Atari XP will let you put some new cartridges in your old Atari 2600


I knew there must have been a reason to stay on Atari’s mailing list

The Atari 2600 (or VCS, as it was originally called, but since Atari released another VCS, we’ll call it the 2600) can’t claim to be my favorite console. Most of its games were incredibly inferior ports of arcade titles, but people were just amazed that they could bring the arcade experience to their TV. Never mind that it could barely manage Space Invaders, it was new at the time, and that was exciting. These days, however, I rarely start the old girl. Maybe for a game of Berzerk, Plaque Attack, or, I don’t know, Ocean City Defender, but those are all short-lived. I’m not exactly interested in pursuing the world’s high score for Atari 2600 Pengo.

Color me surprised that I’m actually interested in Atari’s new venture. Atari XP is an initiative to start producing new cartridges for the 2600. The first three games of their line are Yars’ Return, Saboteur, and Aquaventure, most of which are being released on cartridge for the first time.

Each Atari XP release comes in standard and limited editions. It sounds like the standard editions are simply a cartridge, whereas the limited editions come with “a newly manufactured, high-quality Atari 2600 cartridge made from special plastics, a premium poster, a printed instructional manual with bonus material, a collectible pin and collectible badge, a certificate of authenticity, and a digital copy of the game playable on the Atari VCS.” The limited editions are limited to 1,983 copies each, which is a cute nod to the year they would have been released in.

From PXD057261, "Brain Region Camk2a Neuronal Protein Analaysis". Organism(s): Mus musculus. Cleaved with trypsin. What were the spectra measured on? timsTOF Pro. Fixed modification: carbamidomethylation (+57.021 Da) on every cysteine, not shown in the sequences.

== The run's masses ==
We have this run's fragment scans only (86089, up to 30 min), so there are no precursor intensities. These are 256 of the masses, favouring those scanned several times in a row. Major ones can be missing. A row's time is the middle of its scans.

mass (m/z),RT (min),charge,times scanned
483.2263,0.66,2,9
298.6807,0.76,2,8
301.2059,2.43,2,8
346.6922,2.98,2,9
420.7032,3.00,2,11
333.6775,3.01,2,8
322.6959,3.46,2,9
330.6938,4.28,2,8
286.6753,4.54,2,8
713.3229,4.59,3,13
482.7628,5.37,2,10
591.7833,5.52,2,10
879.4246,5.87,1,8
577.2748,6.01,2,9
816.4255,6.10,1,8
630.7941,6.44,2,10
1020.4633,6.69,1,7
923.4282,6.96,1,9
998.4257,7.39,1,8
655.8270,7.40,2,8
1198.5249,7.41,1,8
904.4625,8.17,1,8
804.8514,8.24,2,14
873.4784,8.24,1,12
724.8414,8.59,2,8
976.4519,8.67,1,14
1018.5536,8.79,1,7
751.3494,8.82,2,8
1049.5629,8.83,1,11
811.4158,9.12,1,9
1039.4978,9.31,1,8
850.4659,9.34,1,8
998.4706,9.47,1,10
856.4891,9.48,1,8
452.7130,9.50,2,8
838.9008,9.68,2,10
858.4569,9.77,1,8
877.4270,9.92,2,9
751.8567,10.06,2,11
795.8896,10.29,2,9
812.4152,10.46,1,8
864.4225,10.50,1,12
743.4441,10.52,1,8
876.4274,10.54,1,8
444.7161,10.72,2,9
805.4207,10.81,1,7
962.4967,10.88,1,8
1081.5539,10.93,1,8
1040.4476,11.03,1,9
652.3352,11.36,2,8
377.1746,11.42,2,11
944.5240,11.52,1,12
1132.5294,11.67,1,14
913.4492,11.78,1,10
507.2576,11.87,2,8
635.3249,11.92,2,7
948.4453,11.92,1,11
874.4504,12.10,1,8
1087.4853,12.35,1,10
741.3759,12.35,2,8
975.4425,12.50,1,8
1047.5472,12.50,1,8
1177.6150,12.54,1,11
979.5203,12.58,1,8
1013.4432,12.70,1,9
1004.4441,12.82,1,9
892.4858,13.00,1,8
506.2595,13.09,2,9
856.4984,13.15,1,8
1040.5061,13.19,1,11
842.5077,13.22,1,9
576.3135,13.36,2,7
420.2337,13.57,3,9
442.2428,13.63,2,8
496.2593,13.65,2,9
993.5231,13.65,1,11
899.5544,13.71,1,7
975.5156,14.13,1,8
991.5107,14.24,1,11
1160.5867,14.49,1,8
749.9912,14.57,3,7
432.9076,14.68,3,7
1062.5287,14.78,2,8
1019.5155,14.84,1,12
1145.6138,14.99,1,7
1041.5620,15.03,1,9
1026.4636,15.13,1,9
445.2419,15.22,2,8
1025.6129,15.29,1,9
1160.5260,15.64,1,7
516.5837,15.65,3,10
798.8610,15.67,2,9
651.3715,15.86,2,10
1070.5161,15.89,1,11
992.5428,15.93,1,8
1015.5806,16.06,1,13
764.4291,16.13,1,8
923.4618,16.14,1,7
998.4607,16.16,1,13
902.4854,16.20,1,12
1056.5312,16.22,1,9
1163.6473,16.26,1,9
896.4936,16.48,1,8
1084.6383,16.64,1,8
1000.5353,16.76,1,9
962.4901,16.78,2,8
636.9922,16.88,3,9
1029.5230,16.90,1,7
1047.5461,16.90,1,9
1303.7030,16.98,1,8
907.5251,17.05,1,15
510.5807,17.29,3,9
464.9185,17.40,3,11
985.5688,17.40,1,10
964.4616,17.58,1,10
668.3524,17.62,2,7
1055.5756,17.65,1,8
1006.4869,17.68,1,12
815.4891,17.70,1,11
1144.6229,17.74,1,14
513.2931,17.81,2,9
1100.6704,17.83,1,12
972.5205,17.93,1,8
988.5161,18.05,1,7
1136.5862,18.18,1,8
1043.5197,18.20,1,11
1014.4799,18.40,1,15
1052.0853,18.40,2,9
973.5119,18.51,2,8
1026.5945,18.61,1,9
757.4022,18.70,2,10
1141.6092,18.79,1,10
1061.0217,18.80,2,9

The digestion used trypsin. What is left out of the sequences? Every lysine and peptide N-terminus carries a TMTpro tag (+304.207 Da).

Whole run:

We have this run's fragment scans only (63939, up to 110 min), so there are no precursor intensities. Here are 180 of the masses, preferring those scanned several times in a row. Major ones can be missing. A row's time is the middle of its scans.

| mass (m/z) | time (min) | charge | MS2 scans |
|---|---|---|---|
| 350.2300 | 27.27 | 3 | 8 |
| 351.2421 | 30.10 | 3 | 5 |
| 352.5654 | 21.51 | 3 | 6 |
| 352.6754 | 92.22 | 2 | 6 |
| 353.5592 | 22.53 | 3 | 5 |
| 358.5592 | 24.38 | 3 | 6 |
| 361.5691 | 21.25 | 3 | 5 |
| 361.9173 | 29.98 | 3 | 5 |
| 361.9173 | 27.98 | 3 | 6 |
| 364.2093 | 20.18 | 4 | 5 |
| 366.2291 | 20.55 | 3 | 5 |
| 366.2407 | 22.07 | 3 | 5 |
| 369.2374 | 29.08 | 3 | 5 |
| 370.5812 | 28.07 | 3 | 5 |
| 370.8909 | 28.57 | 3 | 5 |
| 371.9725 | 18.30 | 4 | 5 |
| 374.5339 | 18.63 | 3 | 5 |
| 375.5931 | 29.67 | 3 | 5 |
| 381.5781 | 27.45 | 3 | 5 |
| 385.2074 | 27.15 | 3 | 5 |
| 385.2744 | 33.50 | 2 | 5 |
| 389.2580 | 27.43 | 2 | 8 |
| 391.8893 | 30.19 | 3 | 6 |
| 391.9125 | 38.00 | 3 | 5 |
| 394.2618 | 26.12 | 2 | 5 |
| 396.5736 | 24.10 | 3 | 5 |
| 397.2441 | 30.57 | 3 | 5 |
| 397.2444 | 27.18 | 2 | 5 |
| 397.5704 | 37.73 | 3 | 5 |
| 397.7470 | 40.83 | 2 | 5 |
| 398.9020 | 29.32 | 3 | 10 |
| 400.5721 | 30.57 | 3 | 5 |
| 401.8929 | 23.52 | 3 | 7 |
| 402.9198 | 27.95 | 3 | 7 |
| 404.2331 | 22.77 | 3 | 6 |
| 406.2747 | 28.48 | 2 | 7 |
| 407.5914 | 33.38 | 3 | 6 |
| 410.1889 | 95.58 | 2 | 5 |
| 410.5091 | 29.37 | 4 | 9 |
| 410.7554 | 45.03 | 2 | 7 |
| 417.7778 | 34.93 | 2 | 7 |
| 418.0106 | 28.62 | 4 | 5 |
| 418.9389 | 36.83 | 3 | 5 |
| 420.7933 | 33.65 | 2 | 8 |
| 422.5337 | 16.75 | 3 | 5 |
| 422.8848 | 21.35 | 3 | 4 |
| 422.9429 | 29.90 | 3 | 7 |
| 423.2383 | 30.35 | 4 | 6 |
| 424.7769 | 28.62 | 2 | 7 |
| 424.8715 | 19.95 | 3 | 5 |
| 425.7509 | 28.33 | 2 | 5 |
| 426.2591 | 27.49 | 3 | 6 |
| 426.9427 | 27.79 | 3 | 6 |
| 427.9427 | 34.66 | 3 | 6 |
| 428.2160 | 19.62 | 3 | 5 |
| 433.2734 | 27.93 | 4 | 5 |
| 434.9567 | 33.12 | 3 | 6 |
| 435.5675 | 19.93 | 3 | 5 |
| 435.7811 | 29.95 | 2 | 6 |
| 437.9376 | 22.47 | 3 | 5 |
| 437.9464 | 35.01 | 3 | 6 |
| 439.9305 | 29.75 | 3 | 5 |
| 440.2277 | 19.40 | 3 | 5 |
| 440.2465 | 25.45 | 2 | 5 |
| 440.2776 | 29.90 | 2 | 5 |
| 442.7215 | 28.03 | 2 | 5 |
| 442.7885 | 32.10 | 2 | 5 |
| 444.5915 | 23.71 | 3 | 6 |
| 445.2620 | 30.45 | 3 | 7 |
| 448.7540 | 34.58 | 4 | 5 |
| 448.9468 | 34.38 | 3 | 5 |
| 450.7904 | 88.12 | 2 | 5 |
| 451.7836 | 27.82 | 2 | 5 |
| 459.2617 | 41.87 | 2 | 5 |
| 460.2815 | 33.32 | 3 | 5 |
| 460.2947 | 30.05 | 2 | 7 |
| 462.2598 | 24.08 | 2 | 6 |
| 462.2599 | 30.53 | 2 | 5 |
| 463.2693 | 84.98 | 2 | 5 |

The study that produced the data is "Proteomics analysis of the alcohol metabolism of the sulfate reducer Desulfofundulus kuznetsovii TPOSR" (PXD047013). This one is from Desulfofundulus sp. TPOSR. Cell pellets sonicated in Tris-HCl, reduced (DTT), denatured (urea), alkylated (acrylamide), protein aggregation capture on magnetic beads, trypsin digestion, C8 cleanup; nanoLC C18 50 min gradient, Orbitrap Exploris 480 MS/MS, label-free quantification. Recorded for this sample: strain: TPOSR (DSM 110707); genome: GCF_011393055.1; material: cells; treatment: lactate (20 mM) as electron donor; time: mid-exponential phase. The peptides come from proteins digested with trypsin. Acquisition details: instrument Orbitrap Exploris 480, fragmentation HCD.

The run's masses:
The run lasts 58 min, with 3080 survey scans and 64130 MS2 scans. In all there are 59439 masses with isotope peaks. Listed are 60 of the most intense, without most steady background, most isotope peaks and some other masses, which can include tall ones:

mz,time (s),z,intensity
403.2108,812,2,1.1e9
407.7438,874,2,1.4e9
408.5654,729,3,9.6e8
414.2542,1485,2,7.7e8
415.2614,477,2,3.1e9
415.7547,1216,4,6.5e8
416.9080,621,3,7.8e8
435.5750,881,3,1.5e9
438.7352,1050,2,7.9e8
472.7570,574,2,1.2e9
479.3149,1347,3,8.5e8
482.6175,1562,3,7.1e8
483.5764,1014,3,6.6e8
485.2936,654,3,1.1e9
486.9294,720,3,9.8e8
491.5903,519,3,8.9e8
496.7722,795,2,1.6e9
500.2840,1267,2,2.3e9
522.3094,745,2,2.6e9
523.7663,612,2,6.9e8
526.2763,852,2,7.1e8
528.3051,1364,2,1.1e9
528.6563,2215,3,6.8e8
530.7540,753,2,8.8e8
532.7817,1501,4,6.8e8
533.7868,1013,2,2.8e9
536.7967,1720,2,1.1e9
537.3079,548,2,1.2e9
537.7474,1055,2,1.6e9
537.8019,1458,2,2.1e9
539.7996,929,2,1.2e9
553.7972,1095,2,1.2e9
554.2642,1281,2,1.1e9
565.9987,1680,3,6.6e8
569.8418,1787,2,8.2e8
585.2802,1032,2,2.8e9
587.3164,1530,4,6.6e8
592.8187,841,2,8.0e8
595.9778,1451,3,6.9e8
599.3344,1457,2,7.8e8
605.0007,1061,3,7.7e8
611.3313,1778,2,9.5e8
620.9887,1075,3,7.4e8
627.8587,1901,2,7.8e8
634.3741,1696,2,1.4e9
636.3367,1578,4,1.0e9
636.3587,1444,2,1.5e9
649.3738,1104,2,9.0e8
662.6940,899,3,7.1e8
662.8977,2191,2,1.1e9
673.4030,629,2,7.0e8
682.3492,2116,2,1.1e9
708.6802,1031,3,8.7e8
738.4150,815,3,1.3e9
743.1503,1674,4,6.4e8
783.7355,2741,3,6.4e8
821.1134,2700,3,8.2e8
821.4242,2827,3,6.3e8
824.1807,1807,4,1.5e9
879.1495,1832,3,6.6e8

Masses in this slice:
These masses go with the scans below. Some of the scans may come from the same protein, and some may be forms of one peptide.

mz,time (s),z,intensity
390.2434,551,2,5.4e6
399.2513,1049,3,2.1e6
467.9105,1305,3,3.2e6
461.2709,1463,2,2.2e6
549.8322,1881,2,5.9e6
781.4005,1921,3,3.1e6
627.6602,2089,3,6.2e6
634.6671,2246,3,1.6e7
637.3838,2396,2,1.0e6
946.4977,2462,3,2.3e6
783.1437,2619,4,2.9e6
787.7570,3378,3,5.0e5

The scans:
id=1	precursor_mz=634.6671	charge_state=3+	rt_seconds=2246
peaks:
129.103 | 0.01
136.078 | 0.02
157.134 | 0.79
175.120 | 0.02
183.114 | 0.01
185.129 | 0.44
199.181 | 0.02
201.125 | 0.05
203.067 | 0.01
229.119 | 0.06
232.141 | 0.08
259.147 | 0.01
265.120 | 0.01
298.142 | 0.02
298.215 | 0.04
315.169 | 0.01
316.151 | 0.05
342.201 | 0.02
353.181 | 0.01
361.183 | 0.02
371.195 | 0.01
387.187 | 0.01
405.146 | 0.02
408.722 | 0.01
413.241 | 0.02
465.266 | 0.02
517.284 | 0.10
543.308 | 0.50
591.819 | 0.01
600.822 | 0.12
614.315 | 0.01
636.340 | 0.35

Atari XP Yars' Return Limited physical edition

Before we get too excited about Atari XP, there are a few caveats. Firstly, the cartridges alone are being sold for $49.99. That might not seem that bad at first for a physical cartridge, but it’s not very impressive against the homebrew market. Also, it’s for the Atari 2600 hardware. My most generous estimate for how long I would personally play them is about an hour. The limited-edition sets are $149.99. That pin must be absolutely spectacular, especially since these games have been included on various versions of Atari Flashback consoles for yonks.

On the other hand, I see the appeal. These are as official as an Atari 2600 can get these days. It smacks of Atari trying to remain relevant by riding off past successes that the current ownership isn’t even responsible for. However, this is the sort of stuff I’d rather see from companies; some sort of consideration for authenticity. You can bet that I’d be the first in line if Nintendo decided to slap Zelda 3: The Dayjob of Link onto some NES-compatible plastic. I’m just having trouble swallowing that price tag. I can still get the Atari Flashback Classics collection for Switch and have all three games to play on a console that doesn’t connect to my TV through Coaxial or UHF.

So, in summary, I’m torn about Atari XP, but if you’re a purist and the Atari 2600 is your stomping grounds, this is pretty cool. If you’re into it, the standard edition cartridges should get to you before Christmas. The limited editions are destined for the nebulous Q1 2022.